War on drugs: What is it good for?
The global drug war is arguably America's longest armed conflict, declared 42 years ago and still raging at a pace that would startle many citizens.
It is waged daily, on farmland and streets from Colombia to Mexico to Detroit. It has put millions of people behind bars, and has dramatically influenced our culture and worldview.
By some estimates, it has cost the nation more than $2 trillion dollars.
Ironically, the drug war was nearly stillborn.
Less than a year after he fired the first salvos, Nixon's Republican-led Shafer commission sought to calm Americans and temper the president's claims.
The Shafer commission concluded that the drug problem would "not collapse our society," and noted that "the compulsive use of alcohol remains the nation's most serious drug problem." It cautioned against a "drug abuse industrial complex," that could perpetuate the problem, and called for a review of programs that might be doing more harm than good.
It even recommended abolishing penalties for private use and possession of cannabis.
Nixon ignored these conclusions, and the nation forged on with a strategy that increasingly emphasized force over treatment.
Most leaders since Nixon have doubled down on that strategy. Even President Barack Obama – who initially promised change, and who allegedly pioneered "roof hits" as a student — has merely tinkered with Washington's interdiction-oriented program. He continues to ask Congress for billions of dollars in support of overseas eradication.
Drug hawks contend that this is a good thing. They say prohibition is working, especially when compared with the record for legal drugs.
"Fifty-two percent of Americans drink regularly," argues Dr. Kevin A Sabet a former senior advisor in President Obama's Office of National Drug Control Policy. "Even with every single anti-smoking campaign you could ever conjure up, 27 percent of Americans still smoke cigarettes. Only 7 percent of Americans [used marijuana in the past month]."
But 42 years after Nixon's landmark policy initiative, the Shafer Commission appears prescient.
Condemnation of the drug war has gone mainstream. Conscientious citizens have concluded that the collateral harm inflicted by the drug war exceeds the benefits that it may yield.
Voters in Colorado and Washington demonstrated this, with their November 2012 referenda calling for legalization of marijuana. According to a 2010 Pew Research poll, three-quarters of Americans now favor legalized medical marijuana. A sizeable minority, 41 percent, support full legalization.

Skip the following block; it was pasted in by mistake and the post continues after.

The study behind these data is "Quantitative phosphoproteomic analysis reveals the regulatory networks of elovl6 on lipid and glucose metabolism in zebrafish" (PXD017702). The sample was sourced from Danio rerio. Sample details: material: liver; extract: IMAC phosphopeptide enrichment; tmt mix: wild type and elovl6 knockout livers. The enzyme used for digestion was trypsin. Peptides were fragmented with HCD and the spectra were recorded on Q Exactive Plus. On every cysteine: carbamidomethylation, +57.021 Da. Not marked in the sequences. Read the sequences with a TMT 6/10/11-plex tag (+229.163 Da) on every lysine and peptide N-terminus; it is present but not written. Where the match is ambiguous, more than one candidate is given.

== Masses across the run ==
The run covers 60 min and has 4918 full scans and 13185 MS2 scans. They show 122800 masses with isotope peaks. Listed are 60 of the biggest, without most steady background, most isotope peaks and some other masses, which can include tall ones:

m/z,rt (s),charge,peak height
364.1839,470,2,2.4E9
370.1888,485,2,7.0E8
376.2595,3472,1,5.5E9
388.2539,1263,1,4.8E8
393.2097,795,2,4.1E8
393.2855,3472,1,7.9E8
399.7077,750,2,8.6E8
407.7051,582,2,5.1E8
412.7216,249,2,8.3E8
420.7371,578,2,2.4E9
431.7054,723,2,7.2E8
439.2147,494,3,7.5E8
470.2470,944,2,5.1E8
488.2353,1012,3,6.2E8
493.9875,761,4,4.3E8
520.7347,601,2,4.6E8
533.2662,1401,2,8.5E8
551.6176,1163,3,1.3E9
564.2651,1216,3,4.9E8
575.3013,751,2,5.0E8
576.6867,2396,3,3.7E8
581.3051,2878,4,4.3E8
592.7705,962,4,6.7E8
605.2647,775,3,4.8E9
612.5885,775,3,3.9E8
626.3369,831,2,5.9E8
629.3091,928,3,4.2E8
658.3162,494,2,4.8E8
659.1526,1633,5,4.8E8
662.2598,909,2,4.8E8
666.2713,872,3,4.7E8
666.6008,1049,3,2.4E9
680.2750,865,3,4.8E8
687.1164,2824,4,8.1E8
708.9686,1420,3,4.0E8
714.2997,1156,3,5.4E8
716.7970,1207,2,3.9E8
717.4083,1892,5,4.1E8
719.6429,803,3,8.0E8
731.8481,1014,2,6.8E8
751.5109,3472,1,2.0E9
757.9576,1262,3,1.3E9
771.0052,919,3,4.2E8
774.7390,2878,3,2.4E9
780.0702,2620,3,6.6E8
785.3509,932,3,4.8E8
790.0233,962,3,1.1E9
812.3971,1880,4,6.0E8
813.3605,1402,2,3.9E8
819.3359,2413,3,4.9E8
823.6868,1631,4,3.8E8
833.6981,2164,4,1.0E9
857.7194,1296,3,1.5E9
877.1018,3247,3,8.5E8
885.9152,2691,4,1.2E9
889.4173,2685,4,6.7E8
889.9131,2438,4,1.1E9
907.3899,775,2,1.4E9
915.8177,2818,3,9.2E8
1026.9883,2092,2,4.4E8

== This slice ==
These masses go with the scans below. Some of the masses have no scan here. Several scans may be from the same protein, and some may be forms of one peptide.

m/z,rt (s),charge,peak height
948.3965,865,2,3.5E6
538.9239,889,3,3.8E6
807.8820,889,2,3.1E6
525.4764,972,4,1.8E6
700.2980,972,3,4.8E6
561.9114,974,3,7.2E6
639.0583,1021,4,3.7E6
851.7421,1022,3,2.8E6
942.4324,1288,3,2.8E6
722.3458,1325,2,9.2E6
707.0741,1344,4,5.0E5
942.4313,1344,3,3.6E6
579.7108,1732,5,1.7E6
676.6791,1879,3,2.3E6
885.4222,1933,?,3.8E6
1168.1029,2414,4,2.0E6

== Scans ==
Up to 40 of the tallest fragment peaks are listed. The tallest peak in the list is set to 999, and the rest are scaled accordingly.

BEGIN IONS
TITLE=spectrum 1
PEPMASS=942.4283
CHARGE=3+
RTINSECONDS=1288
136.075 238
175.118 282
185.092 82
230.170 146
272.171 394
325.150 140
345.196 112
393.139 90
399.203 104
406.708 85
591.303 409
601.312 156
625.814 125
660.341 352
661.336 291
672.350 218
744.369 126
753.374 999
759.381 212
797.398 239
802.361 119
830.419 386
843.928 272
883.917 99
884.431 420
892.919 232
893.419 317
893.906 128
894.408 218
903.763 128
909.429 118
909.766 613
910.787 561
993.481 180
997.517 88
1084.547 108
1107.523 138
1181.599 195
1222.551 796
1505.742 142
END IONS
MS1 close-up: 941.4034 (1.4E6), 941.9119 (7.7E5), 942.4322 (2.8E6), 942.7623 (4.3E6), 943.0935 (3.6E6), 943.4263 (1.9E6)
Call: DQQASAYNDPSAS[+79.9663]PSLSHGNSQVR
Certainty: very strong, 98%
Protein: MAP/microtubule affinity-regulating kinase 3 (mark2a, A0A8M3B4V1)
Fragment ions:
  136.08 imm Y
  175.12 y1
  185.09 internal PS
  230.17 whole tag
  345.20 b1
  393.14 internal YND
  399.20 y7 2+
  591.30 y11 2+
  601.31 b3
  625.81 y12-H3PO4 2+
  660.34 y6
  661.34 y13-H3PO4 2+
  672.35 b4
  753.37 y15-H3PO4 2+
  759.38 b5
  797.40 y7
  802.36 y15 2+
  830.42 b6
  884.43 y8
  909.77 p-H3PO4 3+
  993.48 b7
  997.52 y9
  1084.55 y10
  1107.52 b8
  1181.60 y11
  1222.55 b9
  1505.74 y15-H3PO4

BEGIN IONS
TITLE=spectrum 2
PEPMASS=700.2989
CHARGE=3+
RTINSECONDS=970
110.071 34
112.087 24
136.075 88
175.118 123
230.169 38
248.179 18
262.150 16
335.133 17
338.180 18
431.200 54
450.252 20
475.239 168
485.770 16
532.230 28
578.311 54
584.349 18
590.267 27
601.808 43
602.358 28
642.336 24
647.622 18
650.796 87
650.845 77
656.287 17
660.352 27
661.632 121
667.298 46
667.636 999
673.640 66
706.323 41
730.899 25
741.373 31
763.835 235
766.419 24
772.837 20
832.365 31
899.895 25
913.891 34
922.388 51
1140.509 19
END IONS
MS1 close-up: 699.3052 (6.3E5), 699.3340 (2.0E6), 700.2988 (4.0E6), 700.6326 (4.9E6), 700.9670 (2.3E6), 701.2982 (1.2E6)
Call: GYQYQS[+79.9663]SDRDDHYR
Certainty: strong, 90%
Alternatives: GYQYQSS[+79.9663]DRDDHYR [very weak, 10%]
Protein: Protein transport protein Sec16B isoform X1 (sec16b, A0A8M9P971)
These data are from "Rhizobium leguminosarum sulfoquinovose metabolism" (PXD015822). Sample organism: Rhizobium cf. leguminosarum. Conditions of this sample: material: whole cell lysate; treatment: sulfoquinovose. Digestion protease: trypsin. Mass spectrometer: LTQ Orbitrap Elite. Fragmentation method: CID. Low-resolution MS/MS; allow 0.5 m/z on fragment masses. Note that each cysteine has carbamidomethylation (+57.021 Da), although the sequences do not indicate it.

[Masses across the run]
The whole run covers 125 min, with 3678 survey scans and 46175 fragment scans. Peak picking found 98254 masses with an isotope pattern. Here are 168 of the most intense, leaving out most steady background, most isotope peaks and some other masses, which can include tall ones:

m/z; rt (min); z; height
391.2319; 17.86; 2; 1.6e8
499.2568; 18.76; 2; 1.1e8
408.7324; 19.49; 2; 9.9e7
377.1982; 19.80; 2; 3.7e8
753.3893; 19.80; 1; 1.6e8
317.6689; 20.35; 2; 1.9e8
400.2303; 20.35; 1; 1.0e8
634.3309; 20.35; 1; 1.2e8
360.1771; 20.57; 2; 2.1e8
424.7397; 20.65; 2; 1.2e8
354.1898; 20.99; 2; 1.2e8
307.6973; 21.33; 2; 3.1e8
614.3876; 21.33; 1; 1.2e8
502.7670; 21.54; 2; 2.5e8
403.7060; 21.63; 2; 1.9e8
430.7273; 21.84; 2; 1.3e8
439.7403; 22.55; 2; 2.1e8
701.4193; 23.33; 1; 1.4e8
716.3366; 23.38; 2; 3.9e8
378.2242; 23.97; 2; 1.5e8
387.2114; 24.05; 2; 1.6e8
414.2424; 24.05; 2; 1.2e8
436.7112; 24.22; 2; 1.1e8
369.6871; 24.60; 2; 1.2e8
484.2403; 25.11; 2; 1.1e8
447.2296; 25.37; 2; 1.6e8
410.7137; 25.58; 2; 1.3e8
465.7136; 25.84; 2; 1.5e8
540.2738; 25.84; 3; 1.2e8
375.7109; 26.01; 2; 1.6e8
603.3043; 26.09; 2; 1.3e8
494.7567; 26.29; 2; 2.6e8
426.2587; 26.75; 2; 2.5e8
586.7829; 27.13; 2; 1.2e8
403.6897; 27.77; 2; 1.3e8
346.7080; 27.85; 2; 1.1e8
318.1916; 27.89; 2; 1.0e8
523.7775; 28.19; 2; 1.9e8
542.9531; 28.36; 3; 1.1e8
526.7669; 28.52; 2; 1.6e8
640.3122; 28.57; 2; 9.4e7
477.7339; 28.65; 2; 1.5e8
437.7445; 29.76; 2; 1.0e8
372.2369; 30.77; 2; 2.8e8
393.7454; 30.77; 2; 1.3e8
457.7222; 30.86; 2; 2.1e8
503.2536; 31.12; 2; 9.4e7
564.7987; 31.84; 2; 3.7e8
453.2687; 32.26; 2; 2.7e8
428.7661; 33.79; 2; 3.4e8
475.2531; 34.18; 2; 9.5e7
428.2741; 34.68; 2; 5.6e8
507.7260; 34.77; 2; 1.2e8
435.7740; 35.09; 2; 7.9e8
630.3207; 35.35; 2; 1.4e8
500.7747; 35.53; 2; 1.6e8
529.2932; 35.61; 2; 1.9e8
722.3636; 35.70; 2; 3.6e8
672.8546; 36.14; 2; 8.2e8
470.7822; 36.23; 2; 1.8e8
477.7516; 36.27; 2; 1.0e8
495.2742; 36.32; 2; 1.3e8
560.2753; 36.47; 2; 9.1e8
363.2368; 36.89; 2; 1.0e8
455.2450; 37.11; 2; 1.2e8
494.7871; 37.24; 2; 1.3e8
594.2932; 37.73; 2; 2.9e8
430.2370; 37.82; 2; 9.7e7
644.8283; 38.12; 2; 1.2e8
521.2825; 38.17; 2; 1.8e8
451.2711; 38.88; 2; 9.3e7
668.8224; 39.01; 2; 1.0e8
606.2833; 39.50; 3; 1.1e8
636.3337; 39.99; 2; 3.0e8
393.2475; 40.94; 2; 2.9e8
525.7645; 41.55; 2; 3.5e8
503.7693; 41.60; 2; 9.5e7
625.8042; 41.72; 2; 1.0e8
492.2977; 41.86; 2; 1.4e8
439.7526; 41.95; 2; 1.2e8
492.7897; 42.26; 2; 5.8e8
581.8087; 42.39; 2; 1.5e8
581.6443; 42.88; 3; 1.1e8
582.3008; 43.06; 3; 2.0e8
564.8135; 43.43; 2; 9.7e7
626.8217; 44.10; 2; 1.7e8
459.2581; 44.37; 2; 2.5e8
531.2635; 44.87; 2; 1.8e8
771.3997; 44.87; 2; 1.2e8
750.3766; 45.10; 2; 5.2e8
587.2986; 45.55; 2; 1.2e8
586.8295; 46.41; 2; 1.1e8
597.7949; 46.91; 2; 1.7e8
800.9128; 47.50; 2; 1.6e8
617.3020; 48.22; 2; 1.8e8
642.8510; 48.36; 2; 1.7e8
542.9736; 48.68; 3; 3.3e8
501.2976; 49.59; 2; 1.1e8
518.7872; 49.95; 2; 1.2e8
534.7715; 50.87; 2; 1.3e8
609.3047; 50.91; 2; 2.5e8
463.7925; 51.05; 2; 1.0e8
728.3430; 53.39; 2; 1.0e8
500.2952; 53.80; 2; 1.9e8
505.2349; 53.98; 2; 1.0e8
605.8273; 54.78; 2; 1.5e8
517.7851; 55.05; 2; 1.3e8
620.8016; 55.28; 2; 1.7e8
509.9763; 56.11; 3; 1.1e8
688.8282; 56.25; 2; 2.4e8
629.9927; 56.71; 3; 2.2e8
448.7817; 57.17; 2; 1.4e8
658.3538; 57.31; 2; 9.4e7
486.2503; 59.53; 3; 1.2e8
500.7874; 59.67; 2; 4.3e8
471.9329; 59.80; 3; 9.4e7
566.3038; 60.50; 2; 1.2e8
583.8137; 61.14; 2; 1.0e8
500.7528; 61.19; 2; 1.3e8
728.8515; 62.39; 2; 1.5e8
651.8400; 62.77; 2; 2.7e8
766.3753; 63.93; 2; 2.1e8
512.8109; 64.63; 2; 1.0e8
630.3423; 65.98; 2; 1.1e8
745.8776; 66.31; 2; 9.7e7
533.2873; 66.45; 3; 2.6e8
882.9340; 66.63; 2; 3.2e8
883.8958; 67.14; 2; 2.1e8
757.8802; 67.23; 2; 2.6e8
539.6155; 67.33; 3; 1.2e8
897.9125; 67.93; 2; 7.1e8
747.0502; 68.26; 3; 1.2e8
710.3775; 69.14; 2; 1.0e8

There is no denying that drug abuse is serious problem, and that society needs to pursue policies to minimize harm. Evidence is emerging that even marijuana, widely considered the most benign of intoxicants, can cause cognitive and neuropsychological impairment.
The trouble is, there's little evidence that prohibition and harsh criminal penalties are having a meaningful impact. Yet the strategy is arguably inflicting an unacceptable collateral toll on society.
To put it another way, "The public does not like marijuana," as Brian Vicente, a Denver attorney who co-wrote Colorado's "Regulate Marijuana Like Alcohol Act of 2012," told Rolling Stone after voters approved it. "What they like is community safety, tax revenue and better use of law enforcement."
The statistics are staggering.
Prohibition has put an unprecedented fraction of the U.S. population behind bars. America now incarcerates some 2.25 million people, more than one-in-five of the world's prisoners. The number of U.S. inmates serving time for drug charges now exceeds the entire U.S. prison population in 1970, the year before the drug war began. About half of federal prisoners, and 1-in-5 state prisoners, are serving time for non-violent drug crimes. Many more are serving time for violent crimes tied to the drug trade.
This massive prison population exacts a huge cost on families, neighborhoods, and taxpayers. Meanwhile, it hasn't significantly affected the flow of drugs, because for each trafficker thrown in prison, others seem remain ready to their luck at this risky trade.
The drug ban has also given rise to a vast global black market, estimated to be worth $320 billion. This market empowers criminals, and provides lucrative opportunities to anyone with the requisite job skills: a willingness to harm children, break the law and resort to violence. The illicit trade has transformed neighborhoods — from Baltimore to Detroit to East L.A. — into battle zones, where innocent citizens live in fear of violence and shady dealers.
While Americans have long blamed this urban blight on drugs, experts increasingly regard prohibition as the main culprit. "Prohibition creates violence because it drives the drug market underground. This means buyers and sellers cannot resolve their disputes with lawsuits, arbitration or advertising, so they resort to violence instead," writes Harvard lecturer and Cato Institute fellow Jeffrey A. Miron. "Violence was common in the alcohol industry when it was banned during Prohibition, but not before or after. Violence is the norm in illicit gambling markets but not in legal ones…. Violence results from policies that create black markets, not from the characteristics of the good or activity in question."
At a time when government debt in the U.S. is soaring, prohibition costs taxpayers dearly. In California, prison expenses leapt from 3 percent of the state budget in 1980 to nearly 11 percent by 2010; education fell from 10 to 7.5 percent in the same timeframe.
In a 2010 study, Miron estimated that full legalization could save taxpayers $41.3 billion each year, currently spent on enforcing prohibition. Additionally, taxing drugs at rates common to tobacco and alcohol would yield government revenues of $46.7 billion — yielding a total benefit of more than $85 billion each year.